Title Image

Title Image


This blog is predominately about camera trapping in California. We camera trap to save our souls and to teach primary school students about biology and conservation. We will also touch on other camera trapping news and musings, sets from afar, mediocre herpetology, sucky birding, and other natural history discussions.

Sunday, March 13, 2011

Estero Americano

The 4-day Presidents' Day weekend allowed for a type of adventure that I am hoping to embark on more in the future: waterway exploration.

Recently, my co-teacher and I both becam
e boat kayak inflatable craft owners, opening up areas on the map we have been dying to explore.

The first voyage was to be the Estero Americano/Americano Creek, an estuary that begins as a trickle in Cotati. We were to launch from Valley Ford, where the creek starts to get deep. Estero Americano then defines the boundary between motherland Sonoma and beautiful, but vile Marin.

After collecting some snacks and supplies at the fine deli in town, the craft was prepped and ready to get wet.

It was a chilly, but calm morning and we eased down the estuary enjoying the peaceful surroundings, the green hills and the occasional Bufflehead skimming the water's surface.

About 3 miles in, a medium-sized burrow was spotted. We decided to stop to investigate, and eat lunch.

the burrow

Nearby our landing spot and the burrow, on a small stone rise, remnants of a feast were discovered.

Alongside with the wing and entrails, several pellets were also found.

wing detail

Is this the feast of one creature? A dining spot that they frequent? Was this spot connected to the burrow -- Burrowing Owls had been reported in the area the previous week.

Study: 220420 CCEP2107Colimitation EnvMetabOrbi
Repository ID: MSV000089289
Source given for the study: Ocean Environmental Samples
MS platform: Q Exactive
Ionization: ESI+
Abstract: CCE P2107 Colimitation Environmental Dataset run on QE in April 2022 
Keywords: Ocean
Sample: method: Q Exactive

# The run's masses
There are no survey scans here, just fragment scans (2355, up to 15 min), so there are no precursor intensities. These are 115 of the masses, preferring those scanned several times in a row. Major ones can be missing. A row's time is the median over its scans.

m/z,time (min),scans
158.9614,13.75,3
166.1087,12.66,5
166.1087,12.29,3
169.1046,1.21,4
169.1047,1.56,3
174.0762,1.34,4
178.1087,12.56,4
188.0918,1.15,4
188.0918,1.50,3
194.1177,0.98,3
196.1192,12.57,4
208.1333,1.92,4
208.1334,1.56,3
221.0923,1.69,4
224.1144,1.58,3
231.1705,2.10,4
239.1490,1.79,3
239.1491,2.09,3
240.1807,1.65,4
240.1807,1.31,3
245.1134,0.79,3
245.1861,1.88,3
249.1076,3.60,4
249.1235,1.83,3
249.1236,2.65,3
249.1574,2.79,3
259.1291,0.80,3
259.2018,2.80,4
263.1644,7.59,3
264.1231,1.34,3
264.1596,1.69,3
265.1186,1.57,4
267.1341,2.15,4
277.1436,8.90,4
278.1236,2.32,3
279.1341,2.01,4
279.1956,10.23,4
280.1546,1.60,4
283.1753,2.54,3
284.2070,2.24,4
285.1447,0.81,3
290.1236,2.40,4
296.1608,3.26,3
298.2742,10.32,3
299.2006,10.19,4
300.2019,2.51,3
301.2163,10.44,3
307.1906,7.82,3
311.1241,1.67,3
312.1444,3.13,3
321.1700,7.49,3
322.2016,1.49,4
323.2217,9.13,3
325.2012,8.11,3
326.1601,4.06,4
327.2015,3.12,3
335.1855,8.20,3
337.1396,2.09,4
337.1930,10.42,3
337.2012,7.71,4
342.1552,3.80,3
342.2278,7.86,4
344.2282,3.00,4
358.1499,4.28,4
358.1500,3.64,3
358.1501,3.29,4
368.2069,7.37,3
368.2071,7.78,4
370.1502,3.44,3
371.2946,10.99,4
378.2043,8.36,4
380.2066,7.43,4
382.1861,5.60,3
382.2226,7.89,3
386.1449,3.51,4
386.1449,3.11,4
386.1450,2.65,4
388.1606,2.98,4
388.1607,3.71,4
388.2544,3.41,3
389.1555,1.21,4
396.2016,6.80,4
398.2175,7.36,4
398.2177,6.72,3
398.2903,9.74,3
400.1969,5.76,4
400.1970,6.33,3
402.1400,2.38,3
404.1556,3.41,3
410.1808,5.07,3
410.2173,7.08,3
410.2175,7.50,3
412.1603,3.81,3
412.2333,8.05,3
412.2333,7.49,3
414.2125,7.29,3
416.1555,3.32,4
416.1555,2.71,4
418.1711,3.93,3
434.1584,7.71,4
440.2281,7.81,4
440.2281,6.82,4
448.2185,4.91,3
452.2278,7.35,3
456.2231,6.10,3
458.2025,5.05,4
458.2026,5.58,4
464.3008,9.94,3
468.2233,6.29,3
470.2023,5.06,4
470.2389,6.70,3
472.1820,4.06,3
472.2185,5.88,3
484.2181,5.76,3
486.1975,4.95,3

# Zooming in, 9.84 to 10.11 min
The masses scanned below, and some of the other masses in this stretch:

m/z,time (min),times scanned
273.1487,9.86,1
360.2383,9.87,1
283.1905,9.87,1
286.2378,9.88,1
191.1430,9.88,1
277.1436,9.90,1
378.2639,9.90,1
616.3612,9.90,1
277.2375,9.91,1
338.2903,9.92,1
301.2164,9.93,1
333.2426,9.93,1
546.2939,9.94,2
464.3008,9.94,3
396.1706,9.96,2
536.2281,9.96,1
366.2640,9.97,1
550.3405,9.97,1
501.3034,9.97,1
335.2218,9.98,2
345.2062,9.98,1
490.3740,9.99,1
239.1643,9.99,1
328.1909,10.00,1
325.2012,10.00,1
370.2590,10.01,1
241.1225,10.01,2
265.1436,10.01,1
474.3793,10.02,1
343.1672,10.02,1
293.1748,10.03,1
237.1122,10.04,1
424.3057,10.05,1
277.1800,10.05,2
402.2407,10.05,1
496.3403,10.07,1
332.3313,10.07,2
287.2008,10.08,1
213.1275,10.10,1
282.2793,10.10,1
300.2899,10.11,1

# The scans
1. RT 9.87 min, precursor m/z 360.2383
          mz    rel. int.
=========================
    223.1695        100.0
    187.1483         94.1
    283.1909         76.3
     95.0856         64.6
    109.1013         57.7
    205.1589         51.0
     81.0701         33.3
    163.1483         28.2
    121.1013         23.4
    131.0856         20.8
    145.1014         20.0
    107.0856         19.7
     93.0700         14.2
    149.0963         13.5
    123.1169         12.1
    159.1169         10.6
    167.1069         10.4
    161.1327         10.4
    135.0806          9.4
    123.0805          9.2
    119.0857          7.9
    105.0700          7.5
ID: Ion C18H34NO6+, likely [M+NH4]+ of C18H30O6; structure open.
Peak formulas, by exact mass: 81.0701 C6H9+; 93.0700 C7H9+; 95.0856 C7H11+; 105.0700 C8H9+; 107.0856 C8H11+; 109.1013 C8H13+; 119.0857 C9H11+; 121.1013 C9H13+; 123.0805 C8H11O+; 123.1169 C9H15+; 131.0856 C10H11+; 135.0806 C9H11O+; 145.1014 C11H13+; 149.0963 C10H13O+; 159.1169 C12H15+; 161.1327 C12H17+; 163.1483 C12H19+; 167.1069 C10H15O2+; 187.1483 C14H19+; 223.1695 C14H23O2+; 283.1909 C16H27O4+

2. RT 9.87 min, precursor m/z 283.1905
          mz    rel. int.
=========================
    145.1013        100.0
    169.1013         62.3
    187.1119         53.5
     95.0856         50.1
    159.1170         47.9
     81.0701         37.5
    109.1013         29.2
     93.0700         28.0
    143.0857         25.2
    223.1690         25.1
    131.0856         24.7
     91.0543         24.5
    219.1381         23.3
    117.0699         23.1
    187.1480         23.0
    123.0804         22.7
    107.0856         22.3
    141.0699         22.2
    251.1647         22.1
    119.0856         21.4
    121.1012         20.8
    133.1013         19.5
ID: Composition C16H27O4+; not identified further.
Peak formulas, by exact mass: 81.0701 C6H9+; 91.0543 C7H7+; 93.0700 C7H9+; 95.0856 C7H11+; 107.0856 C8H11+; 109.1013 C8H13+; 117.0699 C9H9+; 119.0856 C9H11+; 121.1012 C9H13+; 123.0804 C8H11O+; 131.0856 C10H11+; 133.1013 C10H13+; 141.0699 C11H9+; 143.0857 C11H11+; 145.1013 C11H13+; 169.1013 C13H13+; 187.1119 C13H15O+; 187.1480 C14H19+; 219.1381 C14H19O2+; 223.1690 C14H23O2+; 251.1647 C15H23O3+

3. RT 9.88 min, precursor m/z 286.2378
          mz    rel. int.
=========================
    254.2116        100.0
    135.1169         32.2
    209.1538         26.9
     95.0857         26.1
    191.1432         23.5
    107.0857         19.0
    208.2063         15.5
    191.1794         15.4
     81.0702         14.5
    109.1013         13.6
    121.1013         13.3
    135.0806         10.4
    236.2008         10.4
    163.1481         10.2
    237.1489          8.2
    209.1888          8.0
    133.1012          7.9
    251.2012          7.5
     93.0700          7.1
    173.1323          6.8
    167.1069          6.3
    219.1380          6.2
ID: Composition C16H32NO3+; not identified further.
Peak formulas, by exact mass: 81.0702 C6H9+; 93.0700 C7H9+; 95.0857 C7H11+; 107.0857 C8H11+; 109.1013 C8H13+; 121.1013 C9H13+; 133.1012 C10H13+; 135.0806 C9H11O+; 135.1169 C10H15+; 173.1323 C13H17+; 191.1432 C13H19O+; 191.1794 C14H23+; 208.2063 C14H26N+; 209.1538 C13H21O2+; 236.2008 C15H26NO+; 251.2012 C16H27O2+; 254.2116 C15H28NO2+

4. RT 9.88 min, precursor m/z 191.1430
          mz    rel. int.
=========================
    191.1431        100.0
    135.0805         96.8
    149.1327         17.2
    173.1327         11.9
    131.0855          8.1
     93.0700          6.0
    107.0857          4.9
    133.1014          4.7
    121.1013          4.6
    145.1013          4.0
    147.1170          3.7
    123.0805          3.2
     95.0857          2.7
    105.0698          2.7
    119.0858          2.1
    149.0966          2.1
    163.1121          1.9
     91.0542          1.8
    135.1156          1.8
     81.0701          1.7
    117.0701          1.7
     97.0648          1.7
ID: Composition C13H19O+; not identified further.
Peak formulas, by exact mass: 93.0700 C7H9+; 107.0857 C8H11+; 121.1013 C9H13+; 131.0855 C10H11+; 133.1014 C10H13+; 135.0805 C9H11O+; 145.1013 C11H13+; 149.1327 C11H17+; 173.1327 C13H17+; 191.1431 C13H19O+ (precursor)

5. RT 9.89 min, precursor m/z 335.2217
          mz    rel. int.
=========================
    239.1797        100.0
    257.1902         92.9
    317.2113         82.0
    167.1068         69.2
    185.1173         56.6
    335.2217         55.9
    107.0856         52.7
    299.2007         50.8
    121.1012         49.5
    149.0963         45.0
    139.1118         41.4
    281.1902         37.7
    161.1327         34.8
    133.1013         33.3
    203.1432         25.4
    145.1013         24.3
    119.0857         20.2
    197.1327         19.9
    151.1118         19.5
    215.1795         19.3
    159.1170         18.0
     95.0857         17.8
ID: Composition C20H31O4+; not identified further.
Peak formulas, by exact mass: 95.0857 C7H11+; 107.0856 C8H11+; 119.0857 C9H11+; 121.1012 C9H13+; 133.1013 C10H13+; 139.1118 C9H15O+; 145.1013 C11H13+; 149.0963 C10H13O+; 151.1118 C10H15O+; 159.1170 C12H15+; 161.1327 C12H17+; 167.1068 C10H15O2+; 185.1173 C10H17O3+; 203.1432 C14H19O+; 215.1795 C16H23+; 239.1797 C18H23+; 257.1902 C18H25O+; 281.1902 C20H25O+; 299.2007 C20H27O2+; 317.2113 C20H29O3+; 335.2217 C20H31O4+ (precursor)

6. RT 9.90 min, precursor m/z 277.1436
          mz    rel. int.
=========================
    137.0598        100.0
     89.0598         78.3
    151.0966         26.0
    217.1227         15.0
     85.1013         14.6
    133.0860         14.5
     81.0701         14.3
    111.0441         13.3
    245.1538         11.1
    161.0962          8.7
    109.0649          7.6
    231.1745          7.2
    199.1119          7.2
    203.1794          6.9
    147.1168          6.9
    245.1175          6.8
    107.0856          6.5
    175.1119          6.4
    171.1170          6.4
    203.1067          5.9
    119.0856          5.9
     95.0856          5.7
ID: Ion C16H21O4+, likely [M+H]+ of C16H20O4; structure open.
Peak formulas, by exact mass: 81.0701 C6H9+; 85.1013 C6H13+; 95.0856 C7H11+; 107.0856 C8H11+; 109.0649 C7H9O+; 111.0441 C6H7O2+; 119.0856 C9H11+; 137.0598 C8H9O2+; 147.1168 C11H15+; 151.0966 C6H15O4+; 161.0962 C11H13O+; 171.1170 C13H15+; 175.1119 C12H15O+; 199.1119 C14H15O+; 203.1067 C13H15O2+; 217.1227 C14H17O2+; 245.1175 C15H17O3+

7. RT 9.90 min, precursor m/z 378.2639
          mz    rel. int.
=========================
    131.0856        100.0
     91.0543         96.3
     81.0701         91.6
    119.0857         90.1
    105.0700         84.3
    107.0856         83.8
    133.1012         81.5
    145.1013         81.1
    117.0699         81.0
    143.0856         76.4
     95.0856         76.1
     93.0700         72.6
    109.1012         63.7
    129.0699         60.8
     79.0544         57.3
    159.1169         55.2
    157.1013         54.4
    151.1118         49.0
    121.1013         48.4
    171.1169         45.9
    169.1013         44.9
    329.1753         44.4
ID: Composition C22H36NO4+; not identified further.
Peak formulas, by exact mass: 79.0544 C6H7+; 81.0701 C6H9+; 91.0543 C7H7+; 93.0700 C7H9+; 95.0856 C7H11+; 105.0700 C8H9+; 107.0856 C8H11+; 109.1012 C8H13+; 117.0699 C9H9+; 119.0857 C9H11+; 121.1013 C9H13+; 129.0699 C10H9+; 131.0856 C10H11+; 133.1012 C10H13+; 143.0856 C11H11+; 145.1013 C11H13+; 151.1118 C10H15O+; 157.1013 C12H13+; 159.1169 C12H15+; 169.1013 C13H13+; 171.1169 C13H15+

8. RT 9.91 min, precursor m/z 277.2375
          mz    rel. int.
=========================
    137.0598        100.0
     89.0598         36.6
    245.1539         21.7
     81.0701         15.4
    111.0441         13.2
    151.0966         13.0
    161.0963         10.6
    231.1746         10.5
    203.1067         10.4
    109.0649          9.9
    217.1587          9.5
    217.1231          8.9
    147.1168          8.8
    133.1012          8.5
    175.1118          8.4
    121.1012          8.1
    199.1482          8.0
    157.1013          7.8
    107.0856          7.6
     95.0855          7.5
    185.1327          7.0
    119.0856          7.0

Or were there two feedings here? A raptor surprised by another bird or mammal?

This was our conversation as the weather began to turn. The wind picked up and the sky darkened with the threat of rain. Additionally, we feared a lowering tide would make travel upstream difficult, so a return to the launch point was in order.

This fear was realized, as a third of the way back we were grounded several times. We decided to take to foot, deflating our craft and hiking through farmland.

Here, hovering White-tailed Kites and curious Northern Harriers watched over our march through the mud, capping our inaugural aquatic journey with fantastic aerial displays.


  1. Congratulations on your new craft! I highly recommend Drakes Estero for local waterside wildlife watching. Sharks, rays, tidepools, seals, owls, a heron/egret colony and more. Watch the tides there though.

  2. I am jealous. The burrow looks very muskratty to me. Looks like it may be underwater at times being in the side of the bank. I don't think a burrowing owl would use a burrow like that. However that does not explain scat or the bird wing. My impression is that muskrats are primarily vegetarian.

    That is some weird looking poo though. Maybe the Codger has an idea but I am stumped.